Rachael picked a set of questions set by Lydia Potter used for her nominees in her Real Neat Blog Award post, because she thought they were neat, but I’ve already answered these here. So I’ve used the same set she answered.
1. Do you like writing?
Yes, I enjoy writing and rarely suffer from writer’s block.
2. Have you ever written poetry?
No, my younger sister is the family poet laureate. She has an enviable knack for it.
3. Who is your fave author?
There are a number I really like such as Evelyn Waugh, Kazuo Ishiguro, Margaret Attwood and Gabriel García Márquez but I don’t really have a favourite.
4. Poetry or novels?
I prefer reading novels though occasionally enjoy reading poetry.
5. Have you ever written something that you really wish you didn’t?
No, because I’m conscious that anything written down could be viewed by anyone, including an unintended audience.
Mrs Holiman’s Questions
1. What is your favourite bible verse about kindness?
I believe I’ve mentioned my lack of familiarity with the Bible. However, one thing I’ve always tried to abide by is this:-
2. How has your 2020 year been so far?
It started off really well and has now kinda stalled.
3. Who’s a better swimmer batman or superman?
4. What do you love about blogging?
It’s enjoyable and informative
5. What things you like to watch on youtube? Name 3
I don’t really watch anything on YouTube though I do use clips from it to illustrate some of my blogs.
The Award Rules
Put the award logo on your blog
Thank the blogger who nominated you and provide a link to their blog
Mention the creator of the award – Okoto Engima
Answers the five questions you were asked
Tell the readers three things about yourself
Nominate ten to twenty bloggers
Notify the bloggers( tell them you nominated them) by commenting on one of their posts
Ask your nominees five questions with one weird or funny one
This hearty cauliflower and potato curry is probably the most common and basic vegetable curry you will find anywhere in India. Originally from the Punjab, it’s a firm favourite across the Indian sub-continent and Pakistan. Cheap, filling and generally vegan, it’s a recipe everyone needs in their curry repertoire. But one of the disadvantages of its universal appeal is that there is no such thing as a universal recipe.Yes, there are as many recipes as there are Indians!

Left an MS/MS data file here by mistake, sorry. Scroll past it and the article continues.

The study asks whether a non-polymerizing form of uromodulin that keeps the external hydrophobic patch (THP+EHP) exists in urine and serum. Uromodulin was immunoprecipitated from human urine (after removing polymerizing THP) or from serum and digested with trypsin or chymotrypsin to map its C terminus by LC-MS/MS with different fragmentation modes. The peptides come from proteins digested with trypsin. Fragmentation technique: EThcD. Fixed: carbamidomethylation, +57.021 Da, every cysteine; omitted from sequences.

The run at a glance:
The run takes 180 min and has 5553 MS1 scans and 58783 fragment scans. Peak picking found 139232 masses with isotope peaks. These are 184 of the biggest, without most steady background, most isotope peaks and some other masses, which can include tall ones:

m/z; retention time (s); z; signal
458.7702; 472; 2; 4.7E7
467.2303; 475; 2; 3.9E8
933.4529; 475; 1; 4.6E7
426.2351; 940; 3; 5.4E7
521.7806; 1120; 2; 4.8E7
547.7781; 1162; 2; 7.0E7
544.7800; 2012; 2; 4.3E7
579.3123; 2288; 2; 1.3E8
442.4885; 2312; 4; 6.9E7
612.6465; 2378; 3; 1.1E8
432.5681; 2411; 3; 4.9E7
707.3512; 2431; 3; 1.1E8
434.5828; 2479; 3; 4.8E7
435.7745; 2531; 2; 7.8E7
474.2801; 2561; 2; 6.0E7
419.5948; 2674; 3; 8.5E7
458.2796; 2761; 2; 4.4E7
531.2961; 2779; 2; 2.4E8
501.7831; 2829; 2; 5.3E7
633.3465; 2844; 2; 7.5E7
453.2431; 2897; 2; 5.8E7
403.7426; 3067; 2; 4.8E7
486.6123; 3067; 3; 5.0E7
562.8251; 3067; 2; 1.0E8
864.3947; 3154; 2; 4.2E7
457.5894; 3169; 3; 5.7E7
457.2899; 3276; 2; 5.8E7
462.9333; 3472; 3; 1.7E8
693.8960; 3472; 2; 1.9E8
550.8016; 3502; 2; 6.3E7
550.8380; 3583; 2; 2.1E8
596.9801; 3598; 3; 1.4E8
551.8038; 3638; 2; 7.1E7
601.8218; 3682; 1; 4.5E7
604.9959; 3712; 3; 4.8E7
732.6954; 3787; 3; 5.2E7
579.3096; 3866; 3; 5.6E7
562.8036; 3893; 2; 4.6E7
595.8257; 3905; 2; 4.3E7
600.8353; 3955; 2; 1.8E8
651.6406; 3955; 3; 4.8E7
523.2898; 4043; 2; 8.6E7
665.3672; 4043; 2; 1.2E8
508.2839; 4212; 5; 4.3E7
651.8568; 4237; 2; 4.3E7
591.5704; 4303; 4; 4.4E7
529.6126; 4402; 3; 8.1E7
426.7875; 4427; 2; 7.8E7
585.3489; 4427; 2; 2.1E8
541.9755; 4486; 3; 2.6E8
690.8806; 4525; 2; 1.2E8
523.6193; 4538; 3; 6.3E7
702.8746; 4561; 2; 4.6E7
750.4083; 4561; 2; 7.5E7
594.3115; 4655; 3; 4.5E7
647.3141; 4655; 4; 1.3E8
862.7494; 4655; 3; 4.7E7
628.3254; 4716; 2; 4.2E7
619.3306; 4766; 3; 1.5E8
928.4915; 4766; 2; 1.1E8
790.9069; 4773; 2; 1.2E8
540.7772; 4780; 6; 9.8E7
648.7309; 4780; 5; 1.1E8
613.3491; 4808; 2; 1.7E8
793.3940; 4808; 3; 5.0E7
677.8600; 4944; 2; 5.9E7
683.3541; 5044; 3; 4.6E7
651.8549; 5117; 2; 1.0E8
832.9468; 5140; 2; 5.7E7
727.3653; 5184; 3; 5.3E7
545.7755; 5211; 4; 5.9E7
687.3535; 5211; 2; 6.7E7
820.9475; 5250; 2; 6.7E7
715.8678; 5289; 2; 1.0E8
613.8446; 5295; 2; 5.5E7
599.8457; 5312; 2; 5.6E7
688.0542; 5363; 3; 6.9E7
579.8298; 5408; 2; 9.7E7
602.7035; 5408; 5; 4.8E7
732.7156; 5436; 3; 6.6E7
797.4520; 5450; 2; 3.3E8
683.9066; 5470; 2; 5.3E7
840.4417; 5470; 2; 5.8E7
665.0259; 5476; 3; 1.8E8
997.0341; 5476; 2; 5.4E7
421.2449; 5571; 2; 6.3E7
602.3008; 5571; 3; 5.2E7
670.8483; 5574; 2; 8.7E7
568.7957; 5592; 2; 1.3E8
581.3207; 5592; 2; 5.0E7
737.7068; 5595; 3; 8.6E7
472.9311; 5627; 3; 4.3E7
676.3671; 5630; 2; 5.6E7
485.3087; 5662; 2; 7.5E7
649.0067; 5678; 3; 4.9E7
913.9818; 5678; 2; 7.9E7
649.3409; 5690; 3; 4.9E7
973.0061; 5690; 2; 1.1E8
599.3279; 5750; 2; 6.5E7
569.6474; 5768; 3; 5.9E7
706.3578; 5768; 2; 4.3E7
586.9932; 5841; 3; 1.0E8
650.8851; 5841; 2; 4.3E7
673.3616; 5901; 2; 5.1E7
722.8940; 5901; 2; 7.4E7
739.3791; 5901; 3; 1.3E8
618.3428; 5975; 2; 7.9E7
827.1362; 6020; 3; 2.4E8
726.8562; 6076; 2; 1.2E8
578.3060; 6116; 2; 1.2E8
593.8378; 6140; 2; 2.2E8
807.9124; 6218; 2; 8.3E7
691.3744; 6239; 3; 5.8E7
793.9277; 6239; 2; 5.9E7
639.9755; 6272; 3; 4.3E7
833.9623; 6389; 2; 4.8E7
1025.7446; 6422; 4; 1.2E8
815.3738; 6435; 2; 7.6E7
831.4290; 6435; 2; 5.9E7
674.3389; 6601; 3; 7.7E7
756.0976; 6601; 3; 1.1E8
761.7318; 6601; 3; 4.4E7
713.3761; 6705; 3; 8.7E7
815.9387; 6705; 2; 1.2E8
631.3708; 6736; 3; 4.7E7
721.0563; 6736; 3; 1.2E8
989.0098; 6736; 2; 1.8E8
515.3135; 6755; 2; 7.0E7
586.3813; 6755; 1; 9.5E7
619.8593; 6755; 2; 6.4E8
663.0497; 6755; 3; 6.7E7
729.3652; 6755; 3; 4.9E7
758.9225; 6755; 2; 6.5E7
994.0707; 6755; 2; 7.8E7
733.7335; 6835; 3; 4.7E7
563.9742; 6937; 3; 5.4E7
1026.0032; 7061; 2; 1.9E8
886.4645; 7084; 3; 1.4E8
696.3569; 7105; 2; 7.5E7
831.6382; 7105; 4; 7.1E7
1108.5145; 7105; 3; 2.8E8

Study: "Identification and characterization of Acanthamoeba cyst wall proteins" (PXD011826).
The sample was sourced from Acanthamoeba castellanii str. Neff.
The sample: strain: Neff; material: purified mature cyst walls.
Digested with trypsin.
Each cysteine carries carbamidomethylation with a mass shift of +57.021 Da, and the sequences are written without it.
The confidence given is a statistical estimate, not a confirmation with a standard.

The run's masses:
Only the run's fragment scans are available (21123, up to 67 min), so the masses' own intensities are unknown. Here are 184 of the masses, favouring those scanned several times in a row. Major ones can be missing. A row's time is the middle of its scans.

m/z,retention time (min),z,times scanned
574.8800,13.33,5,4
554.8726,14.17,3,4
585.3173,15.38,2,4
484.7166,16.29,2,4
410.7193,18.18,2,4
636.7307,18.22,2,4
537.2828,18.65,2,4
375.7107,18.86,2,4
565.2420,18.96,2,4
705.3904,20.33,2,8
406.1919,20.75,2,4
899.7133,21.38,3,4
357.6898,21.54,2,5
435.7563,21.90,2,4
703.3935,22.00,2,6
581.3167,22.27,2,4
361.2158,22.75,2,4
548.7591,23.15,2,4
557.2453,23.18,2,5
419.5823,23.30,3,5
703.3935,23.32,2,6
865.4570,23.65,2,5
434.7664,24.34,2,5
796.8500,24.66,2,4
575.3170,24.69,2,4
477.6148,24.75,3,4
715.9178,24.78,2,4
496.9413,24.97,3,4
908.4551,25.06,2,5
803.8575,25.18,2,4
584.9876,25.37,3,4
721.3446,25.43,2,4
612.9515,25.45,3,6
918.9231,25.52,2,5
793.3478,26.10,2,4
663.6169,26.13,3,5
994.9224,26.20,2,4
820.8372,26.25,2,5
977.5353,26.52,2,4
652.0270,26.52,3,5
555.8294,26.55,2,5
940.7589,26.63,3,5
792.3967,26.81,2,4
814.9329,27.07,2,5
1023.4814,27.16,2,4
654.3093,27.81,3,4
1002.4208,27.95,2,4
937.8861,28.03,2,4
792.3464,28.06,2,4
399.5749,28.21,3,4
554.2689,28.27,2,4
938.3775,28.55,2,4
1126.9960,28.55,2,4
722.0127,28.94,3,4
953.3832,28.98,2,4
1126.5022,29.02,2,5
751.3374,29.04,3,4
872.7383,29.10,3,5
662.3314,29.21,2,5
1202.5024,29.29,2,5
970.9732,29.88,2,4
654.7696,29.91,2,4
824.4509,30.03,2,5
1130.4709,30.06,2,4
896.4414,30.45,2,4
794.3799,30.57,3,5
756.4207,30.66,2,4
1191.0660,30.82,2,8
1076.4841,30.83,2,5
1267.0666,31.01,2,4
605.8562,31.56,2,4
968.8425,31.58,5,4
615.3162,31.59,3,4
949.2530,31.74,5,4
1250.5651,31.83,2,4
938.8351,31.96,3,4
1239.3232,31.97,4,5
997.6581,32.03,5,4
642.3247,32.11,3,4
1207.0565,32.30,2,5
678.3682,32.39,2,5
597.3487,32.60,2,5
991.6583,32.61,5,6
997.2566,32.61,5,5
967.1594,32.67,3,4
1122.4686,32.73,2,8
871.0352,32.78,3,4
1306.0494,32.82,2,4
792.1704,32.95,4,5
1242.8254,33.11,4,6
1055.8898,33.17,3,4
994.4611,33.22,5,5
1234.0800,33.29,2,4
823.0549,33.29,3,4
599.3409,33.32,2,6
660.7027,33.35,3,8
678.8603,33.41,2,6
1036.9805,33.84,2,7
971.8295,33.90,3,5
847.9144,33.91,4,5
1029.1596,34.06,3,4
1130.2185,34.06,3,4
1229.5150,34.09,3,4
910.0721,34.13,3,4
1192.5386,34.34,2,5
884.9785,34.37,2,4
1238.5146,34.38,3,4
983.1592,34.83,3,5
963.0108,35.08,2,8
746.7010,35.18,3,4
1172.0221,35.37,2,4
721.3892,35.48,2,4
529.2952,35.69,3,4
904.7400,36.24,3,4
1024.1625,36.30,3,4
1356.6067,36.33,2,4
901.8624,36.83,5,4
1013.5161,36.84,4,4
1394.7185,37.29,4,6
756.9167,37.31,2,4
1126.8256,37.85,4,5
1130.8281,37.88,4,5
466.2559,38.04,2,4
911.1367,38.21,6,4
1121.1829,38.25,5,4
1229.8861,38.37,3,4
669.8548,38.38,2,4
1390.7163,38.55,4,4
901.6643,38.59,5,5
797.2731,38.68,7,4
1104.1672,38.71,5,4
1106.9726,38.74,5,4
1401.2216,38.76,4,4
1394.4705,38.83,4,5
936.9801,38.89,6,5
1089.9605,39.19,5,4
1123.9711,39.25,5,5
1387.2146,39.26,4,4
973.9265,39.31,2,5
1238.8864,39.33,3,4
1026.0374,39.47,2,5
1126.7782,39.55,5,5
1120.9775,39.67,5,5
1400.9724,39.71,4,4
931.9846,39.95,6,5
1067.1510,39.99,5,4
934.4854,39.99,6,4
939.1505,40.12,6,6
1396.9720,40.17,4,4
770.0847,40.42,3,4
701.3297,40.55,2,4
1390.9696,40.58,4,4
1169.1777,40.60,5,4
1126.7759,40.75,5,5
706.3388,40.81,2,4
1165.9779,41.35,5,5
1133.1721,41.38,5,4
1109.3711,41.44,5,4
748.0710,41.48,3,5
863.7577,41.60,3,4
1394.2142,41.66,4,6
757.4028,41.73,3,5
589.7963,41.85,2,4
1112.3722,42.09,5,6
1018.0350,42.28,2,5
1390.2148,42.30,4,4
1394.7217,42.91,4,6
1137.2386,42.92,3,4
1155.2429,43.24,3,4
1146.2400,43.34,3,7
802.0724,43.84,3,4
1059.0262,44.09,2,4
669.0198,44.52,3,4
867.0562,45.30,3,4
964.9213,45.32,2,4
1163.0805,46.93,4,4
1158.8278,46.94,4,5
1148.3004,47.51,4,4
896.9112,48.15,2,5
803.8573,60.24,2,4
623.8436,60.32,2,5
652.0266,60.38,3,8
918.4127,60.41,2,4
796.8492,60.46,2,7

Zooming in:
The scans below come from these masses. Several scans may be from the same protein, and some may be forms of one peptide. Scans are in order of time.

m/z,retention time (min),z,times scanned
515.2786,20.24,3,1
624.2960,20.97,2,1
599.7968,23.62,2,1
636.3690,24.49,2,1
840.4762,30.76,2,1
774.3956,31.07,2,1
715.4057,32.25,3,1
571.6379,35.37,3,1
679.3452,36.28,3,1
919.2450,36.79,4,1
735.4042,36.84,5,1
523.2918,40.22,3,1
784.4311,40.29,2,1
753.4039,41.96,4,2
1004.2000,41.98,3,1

This is my vegan take on Atul Kochhar’s recipe from Simple Indian. I don’t generally make amendments to recipes from Michelin starred chefs, but I’m sure he won’t mind.
Ingredients (enough for 4 hungry cyclists)
4 medium waxy potatoes, peeled and cut into wedges
1 large cauliflower, split into florets
1 small finely chopped onion
2 tsp black onion seeds
4 cardamon pods
2 bay leaves
2 sticks cinnamon
2 tsp turmeric
1 tsp chilli powder (or to taste)
1 tsp salt
250ml (1 cup) passata
5 -10 tbsp filtered water
2 tbsp coriander leaves, finely chopped
1 tsp garam masala
1. Pre-heat oven to 200°C/180°C fan/gas mark 6 (400°F/350°F fan), put potatoes and cauliflower florets on a baking tray, spritz with a little vegetable oil and bake in oven until cooked and a little charred round the edges, approx. 40 minutes.
2. After 30 minutes, heat finely chopped onion in 1 tsp vegetable oil in a deep frying pan (skillet) until transluscent. Do not allow it to colour. Then add onion seeds, cinnamon sticks, cloves, cardamon pods and bay leaves. Cook for a minute or two until the spices start to crackle.
3. Add the passata, water, chilli powder, salt and tumeric to the pan stirring well and now add the cauliflower and potato which should be almost but not quite cooked. Gently cook through for 5-10 minutes until you can easily pierce with a fork.
4. Taste sauce to check seasoning, add coriander and garam masala and serve with rice or an Indian flat bread.
5. Or, like me, omit final seasoning, leave to cool, put in the fridge overnight and heat up the following day before adding coriander and garam masala.
Sheree’s Handy Hints
1. Cut the florets slightly bigger than the potatoes so they cook in roughly the same time as the potatoes, rather than overcooking and disintegrating before the potatoes are done.
2. You can, of course, serve this as a main dish, or as a side. Typically, I’ll serve it with a “wetter” dish such as dhal and either boiled basmati rice or some roti and some hot and spicy pickles.
It’s week five of my participation in this challenge hosted by the Mind over Memory blogger and I’ve chosen a statue from the seafront in Nice, near its Old Town.
Neuf Lignes Obliques is by French artist Bernar Venet, commissioned to mark 150th anniversary of the 1860 annexation of the County of Nice by France. The sculpture comprises nine steel beams, 30 metres long which meet at the top. It sits on the Quai des États-Unis, an extension of the Promenade des Anglais.
Share a photo of a sculpture
Link to the Mind over Memory’s post for Saturday Sculpture